wastage. However, the degradation modes on the two extremes were well understood. For the extremely small leak rates observed in most leaking VHP nozzles, on the order of 10-6 to 10-5 gpm, the leakage will completely vaporize to steam directly downstream from the principal flashing location, which results in a dry annulus and not material wastage (Ref. 35). The other extreme, the classic boric acid corrosion model studied in the set of Combustion Engineering experiments that were mentioned in Section 3.1, involves borated water dripping onto a hot metal surface. The accumulated solution is concentrated as the water boils off, and enhanced by oxygen available from the ambient atmosphere. The evaporation process locally cools the metal surface to the boiling point of concentrated boric acid solution, which turns out to be the temperature at which boric acid corrosion is at a maximum. The extent of cooling is a function of the leak rate, and in the case of Davis-Besse, the leak rate from VHP Nozzle #3 was sufficiently high to cool the head and allow for the boric acid solution to cover the walls of the cavity. From an inspection of these extremes, it is apparent that the rate of leakage from VHP Nozzle #3 would have had to have been high (> 0.1 gpm) for the observed wastage to occur (Ref. 35). The Davis-Besse root cause report offers a scenario that endeavors to explain the progression of events based on the available data. However, the differences between the wastage at DavisBesse and incidences of VHP cracking at other plants are still unclear. As mentioned previously, many scenarios were developed that describe possible mechanisms and conditions that could have led to an increased rate of RPV head wastage. Yet, these scenarios were largely unsubstantiated by experimental data. In response to this need to expand the state of knowledge with respect to corrosion and wastage of RPV head steels in concentrated boric acid solutions, the NRC and ANL conducted electrochemical potential and corrosion rate experiments (Ref. 35). The NRC/ANL program produced the needed experimental data for electrochemical potentials (ECPs) and corrosion rates of the A533 Grade B low-alloy steel vessel head, the Alloy 600 VHP nozzle, and the 308 stainless steel (used in reactor pressure vessel cladding) weld clad in varying concentrations of boric acid solutions at temperatures between 95­316 °C (203­600 °F). ANL performed ECP tests on A533 Grade B steel, Alloy 600, and 308 SS to determine the effect of galvanic corrosion on the wastage of these materials. The galvanic differences between these materials do not point to galvanic corrosion as a strong contributor to the overall wastage process. The corrosion rate tests simulated a range of possible annulus conditions, including (1) low leakage rates through the nozzle with the annulus plugged, (2) low leakage rates through the nozzle with the annulus open, and (3) high leakage rates that result in substantial local cooling. These annulus conditions were simulated using a variety of chemical environments, including (1) high-temperature, high-pressure aqueous boric acid solutions of varying concentrations, (2) high-temperature molten salt solutions, and (3) low-temperature (approximately 95 °C) boric acid solutions of varying concentrations including saturated. Only the low-alloy steel exhibited any appreciable wastage. The Alloy 600 and 308 stainless steel (used in reactor pressure vessel cladding) experienced virtually no wastage (Ref. 35). The joint NRC/ANL program produced valuable experimental data that may aid in the diagnosis and prevention of future incidences of boric acid corrosion. One of the most important findings of this program is that the corrosion rate of A533 Grade B steel in humidified molten salts of H-B-O (a mixture of 30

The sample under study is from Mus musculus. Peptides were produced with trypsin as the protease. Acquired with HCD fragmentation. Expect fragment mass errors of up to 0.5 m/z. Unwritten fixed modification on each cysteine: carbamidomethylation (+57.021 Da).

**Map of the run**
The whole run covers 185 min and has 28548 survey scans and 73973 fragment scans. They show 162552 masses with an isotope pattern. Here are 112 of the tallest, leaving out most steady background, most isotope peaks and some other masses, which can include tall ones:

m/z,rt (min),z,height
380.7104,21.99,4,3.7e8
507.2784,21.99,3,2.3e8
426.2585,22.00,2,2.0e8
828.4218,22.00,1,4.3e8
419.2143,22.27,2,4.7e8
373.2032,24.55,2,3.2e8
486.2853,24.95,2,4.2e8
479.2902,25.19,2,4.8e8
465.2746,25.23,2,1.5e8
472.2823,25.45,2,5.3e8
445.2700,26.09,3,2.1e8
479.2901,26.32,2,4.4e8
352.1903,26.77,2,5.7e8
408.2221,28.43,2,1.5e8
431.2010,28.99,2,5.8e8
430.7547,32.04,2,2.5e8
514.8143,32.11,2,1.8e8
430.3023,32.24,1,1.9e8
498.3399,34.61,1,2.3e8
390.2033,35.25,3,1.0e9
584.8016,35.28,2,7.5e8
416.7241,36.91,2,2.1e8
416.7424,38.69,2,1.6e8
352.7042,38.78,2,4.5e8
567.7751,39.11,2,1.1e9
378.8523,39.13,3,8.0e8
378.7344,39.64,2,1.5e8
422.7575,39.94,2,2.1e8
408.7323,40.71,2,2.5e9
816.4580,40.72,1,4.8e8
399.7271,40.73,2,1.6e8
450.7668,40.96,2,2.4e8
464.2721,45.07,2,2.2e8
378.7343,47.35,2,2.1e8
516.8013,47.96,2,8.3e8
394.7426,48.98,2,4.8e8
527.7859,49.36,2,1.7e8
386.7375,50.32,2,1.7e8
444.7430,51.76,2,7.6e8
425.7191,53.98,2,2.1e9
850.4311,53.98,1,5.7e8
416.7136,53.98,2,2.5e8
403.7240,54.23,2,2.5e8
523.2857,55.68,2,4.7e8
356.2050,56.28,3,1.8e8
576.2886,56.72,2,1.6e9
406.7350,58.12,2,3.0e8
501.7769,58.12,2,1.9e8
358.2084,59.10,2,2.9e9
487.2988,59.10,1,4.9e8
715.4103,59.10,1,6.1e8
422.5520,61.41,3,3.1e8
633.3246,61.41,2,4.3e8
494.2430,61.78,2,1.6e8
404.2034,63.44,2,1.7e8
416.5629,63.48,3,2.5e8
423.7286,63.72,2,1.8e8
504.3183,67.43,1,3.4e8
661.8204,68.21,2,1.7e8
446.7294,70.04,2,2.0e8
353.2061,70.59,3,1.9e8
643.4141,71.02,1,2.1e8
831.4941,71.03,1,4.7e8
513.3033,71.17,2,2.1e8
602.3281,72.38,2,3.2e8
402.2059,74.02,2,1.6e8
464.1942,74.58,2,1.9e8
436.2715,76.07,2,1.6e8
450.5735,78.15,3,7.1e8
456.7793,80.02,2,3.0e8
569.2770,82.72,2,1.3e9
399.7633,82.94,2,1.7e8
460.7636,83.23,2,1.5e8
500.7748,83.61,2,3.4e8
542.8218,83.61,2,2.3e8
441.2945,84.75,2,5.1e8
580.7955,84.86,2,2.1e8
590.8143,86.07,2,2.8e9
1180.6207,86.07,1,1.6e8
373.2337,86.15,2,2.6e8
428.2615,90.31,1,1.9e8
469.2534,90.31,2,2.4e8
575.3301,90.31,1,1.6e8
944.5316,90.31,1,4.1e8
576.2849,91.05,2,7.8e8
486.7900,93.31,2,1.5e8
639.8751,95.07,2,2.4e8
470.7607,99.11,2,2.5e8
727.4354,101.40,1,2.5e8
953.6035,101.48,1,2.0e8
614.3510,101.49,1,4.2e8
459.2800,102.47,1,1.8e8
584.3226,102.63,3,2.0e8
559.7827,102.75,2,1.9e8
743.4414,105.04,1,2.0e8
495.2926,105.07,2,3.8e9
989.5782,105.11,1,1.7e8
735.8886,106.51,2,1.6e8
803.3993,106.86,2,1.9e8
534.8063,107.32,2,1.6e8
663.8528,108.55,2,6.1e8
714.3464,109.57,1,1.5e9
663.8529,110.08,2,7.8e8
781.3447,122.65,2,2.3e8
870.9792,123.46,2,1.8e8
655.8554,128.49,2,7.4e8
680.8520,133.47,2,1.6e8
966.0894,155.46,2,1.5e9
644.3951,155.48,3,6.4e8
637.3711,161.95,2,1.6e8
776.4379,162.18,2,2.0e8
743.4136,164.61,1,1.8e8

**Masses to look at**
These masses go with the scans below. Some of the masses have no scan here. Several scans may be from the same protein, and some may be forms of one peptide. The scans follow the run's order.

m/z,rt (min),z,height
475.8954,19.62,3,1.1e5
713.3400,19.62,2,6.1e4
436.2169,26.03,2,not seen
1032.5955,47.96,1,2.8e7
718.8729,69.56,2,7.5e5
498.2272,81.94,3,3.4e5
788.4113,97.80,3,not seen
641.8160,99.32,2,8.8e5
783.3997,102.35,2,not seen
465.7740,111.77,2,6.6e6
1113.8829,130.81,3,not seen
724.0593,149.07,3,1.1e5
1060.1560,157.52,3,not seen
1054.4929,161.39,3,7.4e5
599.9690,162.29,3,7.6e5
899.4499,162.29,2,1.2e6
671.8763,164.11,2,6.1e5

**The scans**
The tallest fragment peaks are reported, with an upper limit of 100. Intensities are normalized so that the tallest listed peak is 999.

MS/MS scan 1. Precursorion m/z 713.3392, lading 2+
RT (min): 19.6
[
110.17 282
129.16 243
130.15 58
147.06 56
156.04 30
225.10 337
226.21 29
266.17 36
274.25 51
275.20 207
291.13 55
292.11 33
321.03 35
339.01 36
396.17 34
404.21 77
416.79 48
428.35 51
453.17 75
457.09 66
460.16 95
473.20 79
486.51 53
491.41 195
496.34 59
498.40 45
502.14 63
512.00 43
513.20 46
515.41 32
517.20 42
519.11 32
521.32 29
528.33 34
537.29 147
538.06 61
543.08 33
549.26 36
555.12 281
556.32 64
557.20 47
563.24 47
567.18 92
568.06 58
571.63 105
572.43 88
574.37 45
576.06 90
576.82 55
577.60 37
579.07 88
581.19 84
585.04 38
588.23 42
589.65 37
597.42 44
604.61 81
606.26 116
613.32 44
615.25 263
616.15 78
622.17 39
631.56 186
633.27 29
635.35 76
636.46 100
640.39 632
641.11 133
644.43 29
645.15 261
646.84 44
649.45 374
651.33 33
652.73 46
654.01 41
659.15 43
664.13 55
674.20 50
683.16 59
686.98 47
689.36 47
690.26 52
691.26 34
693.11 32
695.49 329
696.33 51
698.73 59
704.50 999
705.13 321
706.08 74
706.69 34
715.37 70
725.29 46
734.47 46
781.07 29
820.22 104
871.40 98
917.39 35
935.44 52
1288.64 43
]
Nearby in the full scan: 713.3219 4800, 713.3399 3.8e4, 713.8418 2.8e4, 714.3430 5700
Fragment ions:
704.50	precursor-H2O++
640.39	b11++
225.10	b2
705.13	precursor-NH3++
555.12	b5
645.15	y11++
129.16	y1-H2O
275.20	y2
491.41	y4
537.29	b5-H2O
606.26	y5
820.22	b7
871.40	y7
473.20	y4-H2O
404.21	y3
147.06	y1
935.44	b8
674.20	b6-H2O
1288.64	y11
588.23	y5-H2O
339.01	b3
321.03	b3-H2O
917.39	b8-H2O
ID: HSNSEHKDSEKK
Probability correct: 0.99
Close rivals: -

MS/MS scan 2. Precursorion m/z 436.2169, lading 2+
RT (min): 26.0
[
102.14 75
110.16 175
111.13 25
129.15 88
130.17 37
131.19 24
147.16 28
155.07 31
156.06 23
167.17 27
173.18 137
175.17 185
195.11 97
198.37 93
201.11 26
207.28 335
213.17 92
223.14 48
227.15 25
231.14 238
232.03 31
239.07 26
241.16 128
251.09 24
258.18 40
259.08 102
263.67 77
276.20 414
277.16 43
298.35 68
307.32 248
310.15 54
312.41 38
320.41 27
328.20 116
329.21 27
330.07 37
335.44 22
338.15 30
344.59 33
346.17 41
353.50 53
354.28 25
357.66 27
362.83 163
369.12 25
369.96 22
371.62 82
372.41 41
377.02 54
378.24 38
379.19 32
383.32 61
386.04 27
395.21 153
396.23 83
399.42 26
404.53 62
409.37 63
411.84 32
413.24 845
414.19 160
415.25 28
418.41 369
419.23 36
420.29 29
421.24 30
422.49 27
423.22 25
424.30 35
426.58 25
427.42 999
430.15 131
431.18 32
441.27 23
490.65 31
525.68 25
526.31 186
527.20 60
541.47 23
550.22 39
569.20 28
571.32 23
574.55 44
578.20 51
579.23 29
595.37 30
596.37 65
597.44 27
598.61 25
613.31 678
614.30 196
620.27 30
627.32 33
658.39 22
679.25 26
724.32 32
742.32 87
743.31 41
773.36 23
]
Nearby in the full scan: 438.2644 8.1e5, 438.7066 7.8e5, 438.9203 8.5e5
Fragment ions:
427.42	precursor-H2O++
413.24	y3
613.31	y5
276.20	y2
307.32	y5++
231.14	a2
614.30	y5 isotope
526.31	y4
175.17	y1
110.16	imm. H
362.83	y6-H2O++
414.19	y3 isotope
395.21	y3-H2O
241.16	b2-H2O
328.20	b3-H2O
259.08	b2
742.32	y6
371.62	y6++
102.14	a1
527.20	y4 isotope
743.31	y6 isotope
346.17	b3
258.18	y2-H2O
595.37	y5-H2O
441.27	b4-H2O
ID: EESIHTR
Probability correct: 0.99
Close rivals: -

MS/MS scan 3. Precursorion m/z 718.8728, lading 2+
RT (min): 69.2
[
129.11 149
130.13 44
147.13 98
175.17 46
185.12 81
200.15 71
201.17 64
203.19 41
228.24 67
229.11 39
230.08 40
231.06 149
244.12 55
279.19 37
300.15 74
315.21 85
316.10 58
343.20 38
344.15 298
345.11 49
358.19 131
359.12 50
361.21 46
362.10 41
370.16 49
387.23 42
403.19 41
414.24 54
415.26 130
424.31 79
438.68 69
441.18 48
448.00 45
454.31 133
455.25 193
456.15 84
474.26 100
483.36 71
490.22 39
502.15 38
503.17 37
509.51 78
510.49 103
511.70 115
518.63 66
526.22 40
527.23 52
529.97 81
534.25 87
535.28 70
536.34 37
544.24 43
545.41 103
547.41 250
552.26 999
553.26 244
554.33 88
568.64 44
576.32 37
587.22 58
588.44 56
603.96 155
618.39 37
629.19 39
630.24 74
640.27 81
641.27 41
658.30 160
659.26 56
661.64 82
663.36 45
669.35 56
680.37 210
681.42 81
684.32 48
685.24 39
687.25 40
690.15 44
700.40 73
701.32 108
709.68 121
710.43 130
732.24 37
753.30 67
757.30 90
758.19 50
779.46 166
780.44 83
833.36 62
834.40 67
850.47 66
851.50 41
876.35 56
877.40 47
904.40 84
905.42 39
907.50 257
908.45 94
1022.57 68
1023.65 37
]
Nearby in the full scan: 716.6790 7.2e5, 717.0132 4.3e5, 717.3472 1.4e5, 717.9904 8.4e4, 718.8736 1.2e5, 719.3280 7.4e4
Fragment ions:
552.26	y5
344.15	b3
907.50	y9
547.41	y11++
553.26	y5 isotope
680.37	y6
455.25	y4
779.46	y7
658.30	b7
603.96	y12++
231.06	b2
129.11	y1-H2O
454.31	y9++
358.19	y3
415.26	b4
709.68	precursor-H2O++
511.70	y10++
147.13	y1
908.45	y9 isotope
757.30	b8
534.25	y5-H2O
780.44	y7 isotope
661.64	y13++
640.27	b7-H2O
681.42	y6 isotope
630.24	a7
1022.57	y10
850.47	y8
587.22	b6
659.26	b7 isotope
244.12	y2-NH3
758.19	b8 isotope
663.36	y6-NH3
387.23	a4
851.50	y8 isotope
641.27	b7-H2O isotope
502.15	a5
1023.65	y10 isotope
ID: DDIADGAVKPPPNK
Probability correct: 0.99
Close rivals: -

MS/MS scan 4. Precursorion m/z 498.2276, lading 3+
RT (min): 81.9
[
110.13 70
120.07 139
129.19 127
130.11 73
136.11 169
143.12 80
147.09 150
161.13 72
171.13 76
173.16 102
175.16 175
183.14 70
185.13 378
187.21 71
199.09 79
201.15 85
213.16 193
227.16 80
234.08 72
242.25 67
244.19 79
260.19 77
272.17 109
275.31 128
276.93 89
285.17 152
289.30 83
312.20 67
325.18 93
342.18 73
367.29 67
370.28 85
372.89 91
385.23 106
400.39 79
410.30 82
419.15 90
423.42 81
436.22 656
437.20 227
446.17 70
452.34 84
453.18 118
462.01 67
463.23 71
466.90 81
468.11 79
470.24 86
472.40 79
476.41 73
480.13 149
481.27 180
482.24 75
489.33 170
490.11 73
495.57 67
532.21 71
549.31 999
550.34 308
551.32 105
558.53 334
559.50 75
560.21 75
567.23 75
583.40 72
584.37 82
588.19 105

boric acid species and water) can cause wastage at rates as high as those for saturated aqueous solutions. The industry Materials Reliability Program (MRP), headed by EPRI, was designed with objectives similar to the NRC boric acid program and is scheduled for completion in 2006. The objectives of the industry program are to further the understanding of the progression of boric acid wastage at RPV head penetrations, determine plant specific parameters that may influence wastage, and support the development of required inspection intervals for PWR plants of varying head designs. The program encompasses four tasks: (1) a heated crevice test to determine which species in the H-B-O system is present during stagnant and low-flow conditions and to determine the influence of these species on corrosion rates, (2) a flowing loop test to analyze moderate- and high-flow conditions, which can perform real time corrosion rate and electrochemical potential tests under laminar and impact flow, (3) a series of separate effects tests to determine the corrosion rates of conditions that have not been studied to a great extent such as galvanic coupling and contact with molten boric acid, and (4) a series of full scale mock-up tests to determine corrosion rates under representative VHP nozzle leakage conditions including leak rates ranging from 0.0001 to 0.3 gpm, controlled thermal conditions, full size nozzles, simulated crack geometries, and interference fits (Ref. 58). The results of both the industry and NRC/ANL boric acid test programs will be included in Revision 2 of the EPRI Boric Acid Guidebook (BAGB) scheduled for publication in 2007. The original BAGB, published in 1995 and revised in 2001, was designed to provide support to licensees in their evaluation of ongoing degradation. It is a compilation of the utilities' boric acid corrosion experience and the boric acid corrosion programs that were completed at the time the guidebook was published (Ref. 59).